Army Investigators Recommended No Charges In Friendly Fire Deaths In Afghanistan
Tuesday, July 3rd 2007, 10:03 pm
News On 6
MONTPELIER, Vt. (AP) _ An Army investigator recommended that no charges be filed against a U.S. Special Forces machine gunner who killed two allied soldiers during a nighttime battle last year in Afghanistan, according to a review of documents by The Associated Press.
The recommendation is in reports released by the Army on Tuesday about the friendly fire deaths of Vermont National Guard 1st Sgt. John Thomas Stone, 52, and Canadian Pvt. Robert Costall, 22.
Their deaths, ``while regrettable, are understandable in the context of this firefight,'' said one document, a report written by an American Army officer whose name was blacked out.
It said an ``inaccurate target identification'' that night by the gunner, who was not identified, caused him to fire at a rooftop position where Stone and other soldiers were crouched behind a wall fighting off an attack by Taliban forces.
The reports concluded that an inadequate base defense plan, fatigue, lack of communication from headquarters and significant supply problems at the base in southern Afghanistan contributed to the shootings.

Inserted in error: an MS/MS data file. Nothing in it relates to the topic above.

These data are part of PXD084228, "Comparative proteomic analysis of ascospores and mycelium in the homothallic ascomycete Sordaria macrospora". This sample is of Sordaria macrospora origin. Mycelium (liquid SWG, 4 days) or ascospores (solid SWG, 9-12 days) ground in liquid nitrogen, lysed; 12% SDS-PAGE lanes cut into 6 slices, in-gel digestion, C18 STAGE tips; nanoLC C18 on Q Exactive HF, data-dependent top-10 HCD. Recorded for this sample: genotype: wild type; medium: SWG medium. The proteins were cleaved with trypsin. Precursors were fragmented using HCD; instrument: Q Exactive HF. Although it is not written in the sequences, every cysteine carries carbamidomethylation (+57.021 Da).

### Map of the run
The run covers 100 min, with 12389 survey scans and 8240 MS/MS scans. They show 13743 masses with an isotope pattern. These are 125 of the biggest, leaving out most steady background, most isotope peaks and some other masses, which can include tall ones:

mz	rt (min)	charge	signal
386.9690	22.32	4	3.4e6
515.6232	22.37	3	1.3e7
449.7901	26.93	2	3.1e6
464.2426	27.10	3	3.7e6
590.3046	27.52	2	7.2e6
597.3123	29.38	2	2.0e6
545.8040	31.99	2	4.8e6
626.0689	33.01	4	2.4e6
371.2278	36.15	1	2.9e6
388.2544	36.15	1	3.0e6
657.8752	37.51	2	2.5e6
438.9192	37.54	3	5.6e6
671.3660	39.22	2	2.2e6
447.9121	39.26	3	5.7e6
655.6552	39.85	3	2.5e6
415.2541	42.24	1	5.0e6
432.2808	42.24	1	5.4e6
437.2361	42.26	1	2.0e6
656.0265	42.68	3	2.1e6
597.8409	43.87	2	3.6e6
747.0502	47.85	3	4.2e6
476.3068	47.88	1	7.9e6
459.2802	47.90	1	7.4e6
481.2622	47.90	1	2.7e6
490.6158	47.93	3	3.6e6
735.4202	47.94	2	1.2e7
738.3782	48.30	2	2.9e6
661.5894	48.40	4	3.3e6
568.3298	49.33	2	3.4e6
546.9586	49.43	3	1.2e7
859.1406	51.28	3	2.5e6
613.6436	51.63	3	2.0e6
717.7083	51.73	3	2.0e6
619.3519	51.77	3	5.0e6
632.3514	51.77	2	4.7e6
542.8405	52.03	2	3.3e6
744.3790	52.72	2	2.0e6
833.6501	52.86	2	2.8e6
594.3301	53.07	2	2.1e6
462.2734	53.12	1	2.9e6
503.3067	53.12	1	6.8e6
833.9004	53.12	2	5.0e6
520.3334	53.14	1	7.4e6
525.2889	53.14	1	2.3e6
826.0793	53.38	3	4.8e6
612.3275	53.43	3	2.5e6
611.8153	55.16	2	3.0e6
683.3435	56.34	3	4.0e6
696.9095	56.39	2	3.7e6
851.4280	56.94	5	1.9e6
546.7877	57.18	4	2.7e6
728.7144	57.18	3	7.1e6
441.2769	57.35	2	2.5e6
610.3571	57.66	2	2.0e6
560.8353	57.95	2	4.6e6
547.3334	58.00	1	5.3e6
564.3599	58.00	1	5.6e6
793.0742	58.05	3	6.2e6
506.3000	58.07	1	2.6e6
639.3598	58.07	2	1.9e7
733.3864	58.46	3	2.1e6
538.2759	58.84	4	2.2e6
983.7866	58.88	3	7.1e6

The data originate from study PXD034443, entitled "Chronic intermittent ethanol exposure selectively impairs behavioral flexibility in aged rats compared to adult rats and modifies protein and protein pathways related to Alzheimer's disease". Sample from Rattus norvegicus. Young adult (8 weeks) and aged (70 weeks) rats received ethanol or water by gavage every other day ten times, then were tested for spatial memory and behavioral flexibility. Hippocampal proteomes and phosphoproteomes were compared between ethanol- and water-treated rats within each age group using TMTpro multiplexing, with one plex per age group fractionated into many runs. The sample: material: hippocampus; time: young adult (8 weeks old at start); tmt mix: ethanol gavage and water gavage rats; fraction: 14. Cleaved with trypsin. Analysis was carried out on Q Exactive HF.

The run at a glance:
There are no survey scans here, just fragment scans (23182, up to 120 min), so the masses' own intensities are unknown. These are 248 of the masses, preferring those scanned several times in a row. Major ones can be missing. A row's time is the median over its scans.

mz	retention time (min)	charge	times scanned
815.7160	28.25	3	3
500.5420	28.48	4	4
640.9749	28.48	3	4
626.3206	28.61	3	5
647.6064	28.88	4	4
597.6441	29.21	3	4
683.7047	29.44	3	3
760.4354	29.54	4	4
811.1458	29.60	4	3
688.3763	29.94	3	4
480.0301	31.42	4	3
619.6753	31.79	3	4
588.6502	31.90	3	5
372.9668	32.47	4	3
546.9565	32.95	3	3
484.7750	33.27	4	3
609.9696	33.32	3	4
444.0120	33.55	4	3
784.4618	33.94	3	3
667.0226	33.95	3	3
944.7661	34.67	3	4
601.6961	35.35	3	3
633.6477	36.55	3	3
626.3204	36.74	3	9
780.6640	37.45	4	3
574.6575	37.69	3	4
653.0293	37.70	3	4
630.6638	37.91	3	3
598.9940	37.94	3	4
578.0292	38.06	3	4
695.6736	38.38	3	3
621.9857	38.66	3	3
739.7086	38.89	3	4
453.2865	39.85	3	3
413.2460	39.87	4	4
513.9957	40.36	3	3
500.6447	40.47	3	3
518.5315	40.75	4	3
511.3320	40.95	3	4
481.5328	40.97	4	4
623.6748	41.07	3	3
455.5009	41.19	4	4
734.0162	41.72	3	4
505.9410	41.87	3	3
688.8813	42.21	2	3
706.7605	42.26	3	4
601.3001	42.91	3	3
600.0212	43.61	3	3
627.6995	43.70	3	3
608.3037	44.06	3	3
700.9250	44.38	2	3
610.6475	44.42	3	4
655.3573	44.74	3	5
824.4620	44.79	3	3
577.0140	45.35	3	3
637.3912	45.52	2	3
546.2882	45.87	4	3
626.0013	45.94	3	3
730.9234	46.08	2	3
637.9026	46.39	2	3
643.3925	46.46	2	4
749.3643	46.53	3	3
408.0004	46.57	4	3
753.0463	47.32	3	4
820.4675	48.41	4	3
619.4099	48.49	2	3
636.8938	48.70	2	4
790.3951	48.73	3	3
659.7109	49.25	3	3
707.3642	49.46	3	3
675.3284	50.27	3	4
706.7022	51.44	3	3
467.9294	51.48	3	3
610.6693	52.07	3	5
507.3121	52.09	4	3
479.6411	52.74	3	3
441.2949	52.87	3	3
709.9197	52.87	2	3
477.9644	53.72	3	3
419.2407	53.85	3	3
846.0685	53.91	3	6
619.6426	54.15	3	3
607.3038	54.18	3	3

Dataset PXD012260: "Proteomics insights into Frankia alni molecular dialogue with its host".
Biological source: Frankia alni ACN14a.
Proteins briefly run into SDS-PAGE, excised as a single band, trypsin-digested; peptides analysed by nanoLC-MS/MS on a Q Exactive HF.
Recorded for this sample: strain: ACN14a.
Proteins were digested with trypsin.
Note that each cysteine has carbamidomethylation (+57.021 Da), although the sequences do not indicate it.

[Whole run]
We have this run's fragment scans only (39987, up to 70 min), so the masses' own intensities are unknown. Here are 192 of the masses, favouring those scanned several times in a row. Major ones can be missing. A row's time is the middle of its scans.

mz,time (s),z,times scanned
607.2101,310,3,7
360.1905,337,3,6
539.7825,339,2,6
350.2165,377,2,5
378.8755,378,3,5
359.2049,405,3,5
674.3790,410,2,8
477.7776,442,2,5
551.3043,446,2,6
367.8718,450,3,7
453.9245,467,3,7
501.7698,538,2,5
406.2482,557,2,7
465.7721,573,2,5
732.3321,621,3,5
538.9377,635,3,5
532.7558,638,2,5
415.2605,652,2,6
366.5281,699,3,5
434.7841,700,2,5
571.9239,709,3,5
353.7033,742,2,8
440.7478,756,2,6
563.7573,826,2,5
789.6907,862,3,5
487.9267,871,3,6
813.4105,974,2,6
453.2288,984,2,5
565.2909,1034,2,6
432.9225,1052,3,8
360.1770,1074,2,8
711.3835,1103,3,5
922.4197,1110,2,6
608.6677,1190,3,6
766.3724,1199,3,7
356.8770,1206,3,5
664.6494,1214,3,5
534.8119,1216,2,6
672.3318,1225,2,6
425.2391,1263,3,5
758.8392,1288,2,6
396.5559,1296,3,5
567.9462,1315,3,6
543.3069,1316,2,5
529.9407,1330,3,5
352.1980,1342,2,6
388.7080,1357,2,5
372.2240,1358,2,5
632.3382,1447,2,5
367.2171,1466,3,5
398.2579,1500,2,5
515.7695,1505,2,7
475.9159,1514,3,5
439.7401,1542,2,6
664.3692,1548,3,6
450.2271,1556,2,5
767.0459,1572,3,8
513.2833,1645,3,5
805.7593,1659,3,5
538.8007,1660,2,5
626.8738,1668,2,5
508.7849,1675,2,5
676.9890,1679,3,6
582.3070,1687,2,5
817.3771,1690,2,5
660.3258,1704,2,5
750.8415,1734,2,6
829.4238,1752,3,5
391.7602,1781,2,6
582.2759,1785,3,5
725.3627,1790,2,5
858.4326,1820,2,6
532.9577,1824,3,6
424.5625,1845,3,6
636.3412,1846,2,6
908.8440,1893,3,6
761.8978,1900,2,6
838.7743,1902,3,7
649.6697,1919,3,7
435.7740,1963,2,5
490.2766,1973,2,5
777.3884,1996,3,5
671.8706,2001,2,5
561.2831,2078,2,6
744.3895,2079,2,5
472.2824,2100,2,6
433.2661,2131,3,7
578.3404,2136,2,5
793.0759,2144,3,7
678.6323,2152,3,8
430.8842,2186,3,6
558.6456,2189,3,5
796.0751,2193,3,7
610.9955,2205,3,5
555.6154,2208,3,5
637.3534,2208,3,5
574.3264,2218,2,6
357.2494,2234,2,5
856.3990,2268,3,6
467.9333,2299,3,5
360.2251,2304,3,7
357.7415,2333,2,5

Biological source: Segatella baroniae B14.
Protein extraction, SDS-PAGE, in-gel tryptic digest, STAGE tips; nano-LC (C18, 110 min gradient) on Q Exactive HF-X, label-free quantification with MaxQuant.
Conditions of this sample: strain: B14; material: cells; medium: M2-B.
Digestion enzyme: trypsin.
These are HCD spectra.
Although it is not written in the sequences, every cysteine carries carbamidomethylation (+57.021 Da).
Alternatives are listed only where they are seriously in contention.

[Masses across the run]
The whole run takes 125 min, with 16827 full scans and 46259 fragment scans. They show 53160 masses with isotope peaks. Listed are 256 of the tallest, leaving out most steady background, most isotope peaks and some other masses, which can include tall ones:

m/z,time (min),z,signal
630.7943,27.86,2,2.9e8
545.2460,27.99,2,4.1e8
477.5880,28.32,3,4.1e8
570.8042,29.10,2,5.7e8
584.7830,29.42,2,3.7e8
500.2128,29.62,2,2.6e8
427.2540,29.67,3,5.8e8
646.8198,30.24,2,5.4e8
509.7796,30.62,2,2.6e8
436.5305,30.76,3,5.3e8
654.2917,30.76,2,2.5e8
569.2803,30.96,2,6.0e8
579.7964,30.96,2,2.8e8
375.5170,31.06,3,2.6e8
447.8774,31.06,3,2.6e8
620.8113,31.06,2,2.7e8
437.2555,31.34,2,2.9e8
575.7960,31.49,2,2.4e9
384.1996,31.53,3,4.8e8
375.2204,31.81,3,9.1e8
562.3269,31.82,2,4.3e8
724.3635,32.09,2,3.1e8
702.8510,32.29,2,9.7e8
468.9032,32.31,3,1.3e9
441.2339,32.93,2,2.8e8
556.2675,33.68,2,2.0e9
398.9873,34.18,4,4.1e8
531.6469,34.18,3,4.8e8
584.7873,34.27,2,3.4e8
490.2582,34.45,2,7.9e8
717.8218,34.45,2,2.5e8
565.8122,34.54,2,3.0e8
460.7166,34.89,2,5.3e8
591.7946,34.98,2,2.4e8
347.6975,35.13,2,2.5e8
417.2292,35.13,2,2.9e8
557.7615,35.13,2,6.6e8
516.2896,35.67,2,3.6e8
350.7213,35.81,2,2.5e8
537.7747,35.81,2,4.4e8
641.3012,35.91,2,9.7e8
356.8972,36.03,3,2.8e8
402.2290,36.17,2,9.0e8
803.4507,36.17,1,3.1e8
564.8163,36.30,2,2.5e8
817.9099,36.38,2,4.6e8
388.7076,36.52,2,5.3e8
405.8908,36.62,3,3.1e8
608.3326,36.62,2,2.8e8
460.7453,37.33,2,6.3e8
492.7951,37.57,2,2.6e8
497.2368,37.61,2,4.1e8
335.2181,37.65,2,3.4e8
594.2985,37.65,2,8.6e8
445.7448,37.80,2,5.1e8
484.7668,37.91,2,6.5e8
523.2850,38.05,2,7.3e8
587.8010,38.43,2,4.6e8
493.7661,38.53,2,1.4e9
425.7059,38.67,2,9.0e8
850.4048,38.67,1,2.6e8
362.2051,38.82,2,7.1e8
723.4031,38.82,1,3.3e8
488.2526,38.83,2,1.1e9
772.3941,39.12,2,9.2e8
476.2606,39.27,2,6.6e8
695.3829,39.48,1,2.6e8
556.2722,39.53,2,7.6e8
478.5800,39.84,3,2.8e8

On Monday, in response to a Freedom of Information Act request by the AP, the military released the documents.
The Special Forces report said the small Forward Operating Base Robinson, established about a month before a March 28, 2006, attack by Taliban forces, had been under near daily attack. It had acute supply problems and its soldiers were exhausted, the report said.
At one point in February, soon after the base was established, the Americans had to use their own money to buy food for the Afghan soldiers with them, the report said.
Canadian reinforcements arrived by helicopter after dark at the same time an 80-vehicle supply convoy arrived, creating confusion about where the vehicles and soldiers should be placed, the reports said.
Stone was on his third tour in Afghanistan. He joined the Army in 1971 in part to try to learn what happened to his brother, a freelance photographer who disappeared in Cambodia in 1970 with Sean Flynn, the son of the actor Errol Flynn.
Stone's companion, Rose Loving, called the fatal shootings a tragedy and said they were the result of a series of mistakes by military commanders in Afghanistan. A listing for Costall's family in Canada could not be found.